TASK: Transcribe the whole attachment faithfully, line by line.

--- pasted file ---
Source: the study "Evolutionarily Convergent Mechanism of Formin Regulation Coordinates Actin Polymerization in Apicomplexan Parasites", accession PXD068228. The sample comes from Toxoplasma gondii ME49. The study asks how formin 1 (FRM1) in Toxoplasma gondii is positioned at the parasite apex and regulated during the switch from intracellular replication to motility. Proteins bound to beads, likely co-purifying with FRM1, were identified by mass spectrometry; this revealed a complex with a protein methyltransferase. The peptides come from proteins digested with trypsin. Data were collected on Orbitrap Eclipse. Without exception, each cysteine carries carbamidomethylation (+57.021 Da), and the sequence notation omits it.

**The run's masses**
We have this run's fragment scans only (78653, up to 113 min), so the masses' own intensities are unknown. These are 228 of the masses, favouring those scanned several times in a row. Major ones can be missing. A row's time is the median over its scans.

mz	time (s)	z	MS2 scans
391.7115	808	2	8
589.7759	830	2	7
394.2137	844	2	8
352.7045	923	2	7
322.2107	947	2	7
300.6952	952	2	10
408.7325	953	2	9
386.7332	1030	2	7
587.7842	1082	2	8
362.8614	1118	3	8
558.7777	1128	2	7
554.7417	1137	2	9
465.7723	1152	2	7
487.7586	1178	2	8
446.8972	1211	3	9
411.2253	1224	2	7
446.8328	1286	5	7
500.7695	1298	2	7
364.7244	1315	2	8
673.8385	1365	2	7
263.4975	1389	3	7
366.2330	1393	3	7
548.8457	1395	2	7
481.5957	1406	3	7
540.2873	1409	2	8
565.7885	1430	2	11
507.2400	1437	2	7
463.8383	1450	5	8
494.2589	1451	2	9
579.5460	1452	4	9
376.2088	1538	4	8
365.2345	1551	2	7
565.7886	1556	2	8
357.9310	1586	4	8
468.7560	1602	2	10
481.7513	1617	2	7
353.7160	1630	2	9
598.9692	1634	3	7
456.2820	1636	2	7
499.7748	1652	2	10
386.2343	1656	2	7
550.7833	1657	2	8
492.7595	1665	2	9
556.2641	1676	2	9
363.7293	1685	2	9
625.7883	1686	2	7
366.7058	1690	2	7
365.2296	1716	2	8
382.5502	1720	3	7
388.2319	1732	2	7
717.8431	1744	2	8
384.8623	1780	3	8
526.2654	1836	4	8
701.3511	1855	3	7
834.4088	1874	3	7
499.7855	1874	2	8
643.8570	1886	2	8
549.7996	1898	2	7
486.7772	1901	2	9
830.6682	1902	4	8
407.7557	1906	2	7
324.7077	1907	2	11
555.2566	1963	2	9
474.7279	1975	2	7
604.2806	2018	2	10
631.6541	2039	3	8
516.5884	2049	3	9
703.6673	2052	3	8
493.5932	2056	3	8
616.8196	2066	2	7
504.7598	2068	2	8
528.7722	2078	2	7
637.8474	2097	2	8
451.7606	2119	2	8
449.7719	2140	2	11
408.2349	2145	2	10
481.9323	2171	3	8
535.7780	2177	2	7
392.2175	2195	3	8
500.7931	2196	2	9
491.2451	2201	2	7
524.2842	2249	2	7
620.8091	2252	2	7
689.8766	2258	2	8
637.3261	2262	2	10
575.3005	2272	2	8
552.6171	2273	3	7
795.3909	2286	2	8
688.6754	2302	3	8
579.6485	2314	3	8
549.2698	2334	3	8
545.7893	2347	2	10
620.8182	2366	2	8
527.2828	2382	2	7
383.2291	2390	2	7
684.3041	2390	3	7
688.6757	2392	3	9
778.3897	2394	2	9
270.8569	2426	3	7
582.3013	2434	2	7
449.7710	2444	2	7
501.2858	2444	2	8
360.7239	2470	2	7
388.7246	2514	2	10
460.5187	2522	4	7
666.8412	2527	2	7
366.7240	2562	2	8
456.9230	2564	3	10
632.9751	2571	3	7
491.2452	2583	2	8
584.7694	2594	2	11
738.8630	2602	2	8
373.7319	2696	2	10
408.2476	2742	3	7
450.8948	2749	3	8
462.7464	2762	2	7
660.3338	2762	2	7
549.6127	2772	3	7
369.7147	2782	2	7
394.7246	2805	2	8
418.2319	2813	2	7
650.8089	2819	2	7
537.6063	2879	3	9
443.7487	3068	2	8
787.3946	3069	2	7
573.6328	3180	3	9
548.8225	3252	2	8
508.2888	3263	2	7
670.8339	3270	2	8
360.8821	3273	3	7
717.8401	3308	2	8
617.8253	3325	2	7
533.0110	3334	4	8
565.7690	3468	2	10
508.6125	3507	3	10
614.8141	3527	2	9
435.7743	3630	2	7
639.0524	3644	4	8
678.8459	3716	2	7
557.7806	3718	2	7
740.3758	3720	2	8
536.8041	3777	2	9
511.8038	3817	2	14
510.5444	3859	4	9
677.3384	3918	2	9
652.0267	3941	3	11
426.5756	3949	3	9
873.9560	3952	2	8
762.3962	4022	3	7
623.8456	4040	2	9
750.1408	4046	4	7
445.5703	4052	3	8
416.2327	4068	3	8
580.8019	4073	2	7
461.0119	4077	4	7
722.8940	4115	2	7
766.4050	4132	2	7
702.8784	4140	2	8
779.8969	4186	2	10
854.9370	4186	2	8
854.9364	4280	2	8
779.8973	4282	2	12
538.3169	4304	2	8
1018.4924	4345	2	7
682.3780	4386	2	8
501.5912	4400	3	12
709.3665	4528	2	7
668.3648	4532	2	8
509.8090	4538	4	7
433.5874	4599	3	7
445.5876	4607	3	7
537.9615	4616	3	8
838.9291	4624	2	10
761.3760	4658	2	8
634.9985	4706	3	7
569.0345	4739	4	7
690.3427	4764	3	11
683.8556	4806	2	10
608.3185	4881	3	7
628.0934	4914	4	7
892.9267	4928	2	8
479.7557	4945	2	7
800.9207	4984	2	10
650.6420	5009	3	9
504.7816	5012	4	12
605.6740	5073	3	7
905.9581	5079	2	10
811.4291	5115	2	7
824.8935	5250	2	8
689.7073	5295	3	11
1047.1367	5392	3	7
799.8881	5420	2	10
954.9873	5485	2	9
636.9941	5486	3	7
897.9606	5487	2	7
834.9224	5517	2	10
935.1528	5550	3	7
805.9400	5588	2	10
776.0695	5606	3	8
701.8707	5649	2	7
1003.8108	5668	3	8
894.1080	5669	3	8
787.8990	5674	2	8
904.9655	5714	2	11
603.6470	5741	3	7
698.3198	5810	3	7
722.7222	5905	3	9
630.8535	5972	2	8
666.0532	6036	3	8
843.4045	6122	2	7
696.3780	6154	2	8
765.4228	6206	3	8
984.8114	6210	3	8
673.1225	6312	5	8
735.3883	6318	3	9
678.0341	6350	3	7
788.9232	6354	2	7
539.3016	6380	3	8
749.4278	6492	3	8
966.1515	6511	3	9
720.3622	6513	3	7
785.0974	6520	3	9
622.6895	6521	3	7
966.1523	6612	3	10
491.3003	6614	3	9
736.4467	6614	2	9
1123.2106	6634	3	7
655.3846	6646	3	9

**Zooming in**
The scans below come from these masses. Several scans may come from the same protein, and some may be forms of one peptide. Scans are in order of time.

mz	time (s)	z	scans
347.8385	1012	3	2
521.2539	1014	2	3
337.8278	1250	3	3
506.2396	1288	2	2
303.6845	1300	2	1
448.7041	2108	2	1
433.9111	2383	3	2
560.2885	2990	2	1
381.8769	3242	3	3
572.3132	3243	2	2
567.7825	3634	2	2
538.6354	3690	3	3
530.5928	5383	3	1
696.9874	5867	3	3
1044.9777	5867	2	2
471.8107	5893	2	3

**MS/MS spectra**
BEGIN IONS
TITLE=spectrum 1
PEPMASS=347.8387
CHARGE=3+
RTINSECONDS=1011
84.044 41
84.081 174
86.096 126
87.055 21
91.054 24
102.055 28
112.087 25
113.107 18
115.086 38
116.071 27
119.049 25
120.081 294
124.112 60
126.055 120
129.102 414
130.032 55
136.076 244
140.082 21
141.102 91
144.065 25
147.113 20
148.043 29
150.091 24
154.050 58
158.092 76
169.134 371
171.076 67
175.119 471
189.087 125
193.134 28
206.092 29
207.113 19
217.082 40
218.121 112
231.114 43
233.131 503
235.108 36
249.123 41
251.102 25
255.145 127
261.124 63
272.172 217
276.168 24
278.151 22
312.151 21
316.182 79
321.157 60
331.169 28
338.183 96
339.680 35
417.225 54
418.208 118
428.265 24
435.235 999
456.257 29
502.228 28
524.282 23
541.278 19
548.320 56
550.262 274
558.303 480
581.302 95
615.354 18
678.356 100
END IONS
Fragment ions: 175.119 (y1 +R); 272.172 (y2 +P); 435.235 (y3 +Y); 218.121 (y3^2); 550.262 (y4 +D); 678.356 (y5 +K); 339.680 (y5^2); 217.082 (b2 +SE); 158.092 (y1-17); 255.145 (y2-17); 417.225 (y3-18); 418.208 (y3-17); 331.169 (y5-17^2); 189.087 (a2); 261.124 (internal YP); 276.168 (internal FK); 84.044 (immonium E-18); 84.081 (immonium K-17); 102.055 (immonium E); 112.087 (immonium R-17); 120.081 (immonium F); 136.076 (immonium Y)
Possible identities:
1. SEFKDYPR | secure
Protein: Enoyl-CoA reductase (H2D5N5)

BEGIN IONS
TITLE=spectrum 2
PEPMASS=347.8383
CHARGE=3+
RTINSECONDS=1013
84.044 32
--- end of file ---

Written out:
Source: the study "Evolutionarily Convergent Mechanism of Formin Regulation Coordinates Actin Polymerization in Apicomplexan Parasites", accession PXD068228. The sample comes from Toxoplasma gondii ME49. The study asks how formin 1 (FRM1) in Toxoplasma gondii is positioned at the parasite apex and regulated during the switch from intracellular replication to motility. Proteins bound to beads, likely co-purifying with FRM1, were identified by mass spectrometry; this revealed a complex with a protein methyltransferase. The peptides come from proteins digested with trypsin. Data were collected on Orbitrap Eclipse. Without exception, each cysteine carries carbamidomethylation (+57.021 Da), and the sequence notation omits it.

**The run's masses**
We have this run's fragment scans only (78653, up to 113 min), so the masses' own intensities are unknown. These are 228 of the masses, favouring those scanned several times in a row. Major ones can be missing. A row's time is the median over its scans.

mz	time (s)	z	MS2 scans
391.7115	808	2	8
589.7759	830	2	7
394.2137	844	2	8
352.7045	923	2	7
322.2107	947	2	7
300.6952	952	2	10
408.7325	953	2	9
386.7332	1030	2	7
587.7842	1082	2	8
362.8614	1118	3	8
558.7777	1128	2	7
554.7417	1137	2	9
465.7723	1152	2	7
487.7586	1178	2	8
446.8972	1211	3	9
411.2253	1224	2	7
446.8328	1286	5	7
500.7695	1298	2	7
364.7244	1315	2	8
673.8385	1365	2	7
263.4975	1389	3	7
366.2330	1393	3	7
548.8457	1395	2	7
481.5957	1406	3	7
540.2873	1409	2	8
565.7885	1430	2	11
507.2400	1437	2	7
463.8383	1450	5	8
494.2589	1451	2	9
579.5460	1452	4	9
376.2088	1538	4	8
365.2345	1551	2	7
565.7886	1556	2	8
357.9310	1586	4	8
468.7560	1602	2	10
481.7513	1617	2	7
353.7160	1630	2	9
598.9692	1634	3	7
456.2820	1636	2	7
499.7748	1652	2	10
386.2343	1656	2	7
550.7833	1657	2	8
492.7595	1665	2	9
556.2641	1676	2	9
363.7293	1685	2	9
625.7883	1686	2	7
366.7058	1690	2	7
365.2296	1716	2	8
382.5502	1720	3	7
388.2319	1732	2	7
717.8431	1744	2	8
384.8623	1780	3	8
526.2654	1836	4	8
701.3511	1855	3	7
834.4088	1874	3	7
499.7855	1874	2	8
643.8570	1886	2	8
549.7996	1898	2	7
486.7772	1901	2	9
830.6682	1902	4	8
407.7557	1906	2	7
324.7077	1907	2	11
555.2566	1963	2	9
474.7279	1975	2	7
604.2806	2018	2	10
631.6541	2039	3	8
516.5884	2049	3	9
703.6673	2052	3	8
493.5932	2056	3	8
616.8196	2066	2	7
504.7598	2068	2	8
528.7722	2078	2	7
637.8474	2097	2	8
451.7606	2119	2	8
449.7719	2140	2	11
408.2349	2145	2	10
481.9323	2171	3	8
535.7780	2177	2	7
392.2175	2195	3	8
500.7931	2196	2	9
491.2451	2201	2	7
524.2842	2249	2	7
620.8091	2252	2	7
689.8766	2258	2	8
637.3261	2262	2	10
575.3005	2272	2	8
552.6171	2273	3	7
795.3909	2286	2	8
688.6754	2302	3	8
579.6485	2314	3	8
549.2698	2334	3	8
545.7893	2347	2	10
620.8182	2366	2	8
527.2828	2382	2	7
383.2291	2390	2	7
684.3041	2390	3	7
688.6757	2392	3	9
778.3897	2394	2	9
270.8569	2426	3	7
582.3013	2434	2	7
449.7710	2444	2	7
501.2858	2444	2	8
360.7239	2470	2	7
388.7246	2514	2	10
460.5187	2522	4	7
666.8412	2527	2	7
366.7240	2562	2	8
456.9230	2564	3	10
632.9751	2571	3	7
491.2452	2583	2	8
584.7694	2594	2	11
738.8630	2602	2	8
373.7319	2696	2	10
408.2476	2742	3	7
450.8948	2749	3	8
462.7464	2762	2	7
660.3338	2762	2	7
549.6127	2772	3	7
369.7147	2782	2	7
394.7246	2805	2	8
418.2319	2813	2	7
650.8089	2819	2	7
537.6063	2879	3	9
443.7487	3068	2	8
787.3946	3069	2	7
573.6328	3180	3	9
548.8225	3252	2	8
508.2888	3263	2	7
670.8339	3270	2	8
360.8821	3273	3	7
717.8401	3308	2	8
617.8253	3325	2	7
533.0110	3334	4	8
565.7690	3468	2	10
508.6125	3507	3	10
614.8141	3527	2	9
435.7743	3630	2	7
639.0524	3644	4	8
678.8459	3716	2	7
557.7806	3718	2	7
740.3758	3720	2	8
536.8041	3777	2	9
511.8038	3817	2	14
510.5444	3859	4	9
677.3384	3918	2	9
652.0267	3941	3	11
426.5756	3949	3	9
873.9560	3952	2	8
762.3962	4022	3	7
623.8456	4040	2	9
750.1408	4046	4	7
445.5703	4052	3	8
416.2327	4068	3	8
580.8019	4073	2	7
461.0119	4077	4	7
722.8940	4115	2	7
766.4050	4132	2	7
702.8784	4140	2	8
779.8969	4186	2	10
854.9370	4186	2	8
854.9364	4280	2	8
779.8973	4282	2	12
538.3169	4304	2	8
1018.4924	4345	2	7
682.3780	4386	2	8
501.5912	4400	3	12
709.3665	4528	2	7
668.3648	4532	2	8
509.8090	4538	4	7
433.5874	4599	3	7
445.5876	4607	3	7
537.9615	4616	3	8
838.9291	4624	2	10
761.3760	4658	2	8
634.9985	4706	3	7
569.0345	4739	4	7
690.3427	4764	3	11
683.8556	4806	2	10
608.3185	4881	3	7
628.0934	4914	4	7
892.9267	4928	2	8
479.7557	4945	2	7
800.9207	4984	2	10
650.6420	5009	3	9
504.7816	5012	4	12
605.6740	5073	3	7
905.9581	5079	2	10
811.4291	5115	2	7
824.8935	5250	2	8
689.7073	5295	3	11
1047.1367	5392	3	7
799.8881	5420	2	10
954.9873	5485	2	9
636.9941	5486	3	7
897.9606	5487	2	7
834.9224	5517	2	10
935.1528	5550	3	7
805.9400	5588	2	10
776.0695	5606	3	8
701.8707	5649	2	7
1003.8108	5668	3	8
894.1080	5669	3	8
787.8990	5674	2	8
904.9655	5714	2	11
603.6470	5741	3	7
698.3198	5810	3	7
722.7222	5905	3	9
630.8535	5972	2	8
666.0532	6036	3	8
843.4045	6122	2	7
696.3780	6154	2	8
765.4228	6206	3	8
984.8114	6210	3	8
673.1225	6312	5	8
735.3883	6318	3	9
678.0341	6350	3	7
788.9232	6354	2	7
539.3016	6380	3	8
749.4278	6492	3	8
966.1515	6511	3	9
720.3622	6513	3	7
785.0974	6520	3	9
622.6895	6521	3	7
966.1523	6612	3	10
491.3003	6614	3	9
736.4467	6614	2	9
1123.2106	6634	3	7
655.3846	6646	3	9

**Zooming in**
The scans below come from these masses. Several scans may come from the same protein, and some may be forms of one peptide. Scans are in order of time.

mz	time (s)	z	scans
347.8385	1012	3	2
521.2539	1014	2	3
337.8278	1250	3	3
506.2396	1288	2	2
303.6845	1300	2	1
448.7041	2108	2	1
433.9111	2383	3	2
560.2885	2990	2	1
381.8769	3242	3	3
572.3132	3243	2	2
567.7825	3634	2	2
538.6354	3690	3	3
530.5928	5383	3	1
696.9874	5867	3	3
1044.9777	5867	2	2
471.8107	5893	2	3

**MS/MS spectra**
BEGIN IONS
TITLE=spectrum 1
PEPMASS=347.8387
CHARGE=3+
RTINSECONDS=1011
84.044 41
84.081 174
86.096 126
87.055 21
91.054 24
102.055 28
112.087 25
113.107 18
115.086 38
116.071 27
119.049 25
120.081 294
124.112 60
126.055 120
129.102 414
130.032 55
136.076 244
140.082 21
141.102 91
144.065 25
147.113 20
148.043 29
150.091 24
154.050 58
158.092 76
169.134 371
171.076 67
175.119 471
189.087 125
193.134 28
206.092 29
207.113 19
217.082 40
218.121 112
231.114 43
233.131 503
235.108 36
249.123 41
251.102 25
255.145 127
261.124 63
272.172 217
276.168 24
278.151 22
312.151 21
316.182 79
321.157 60
331.169 28
338.183 96
339.680 35
417.225 54
418.208 118
428.265 24
435.235 999
456.257 29
502.228 28
524.282 23
541.278 19
548.320 56
550.262 274
558.303 480
581.302 95
615.354 18
678.356 100
END IONS
Fragment ions: 175.119 (y1 +R); 272.172 (y2 +P); 435.235 (y3 +Y); 218.121 (y3^2); 550.262 (y4 +D); 678.356 (y5 +K); 339.680 (y5^2); 217.082 (b2 +SE); 158.092 (y1-17); 255.145 (y2-17); 417.225 (y3-18); 418.208 (y3-17); 331.169 (y5-17^2); 189.087 (a2); 261.124 (internal YP); 276.168 (internal FK); 84.044 (immonium E-18); 84.081 (immonium K-17); 102.055 (immonium E); 112.087 (immonium R-17); 120.081 (immonium F); 136.076 (immonium Y)
Possible identities:
1. SEFKDYPR | secure
Protein: Enoyl-CoA reductase (H2D5N5)

BEGIN IONS
TITLE=spectrum 2
PEPMASS=347.8383
CHARGE=3+
RTINSECONDS=1013
84.044 32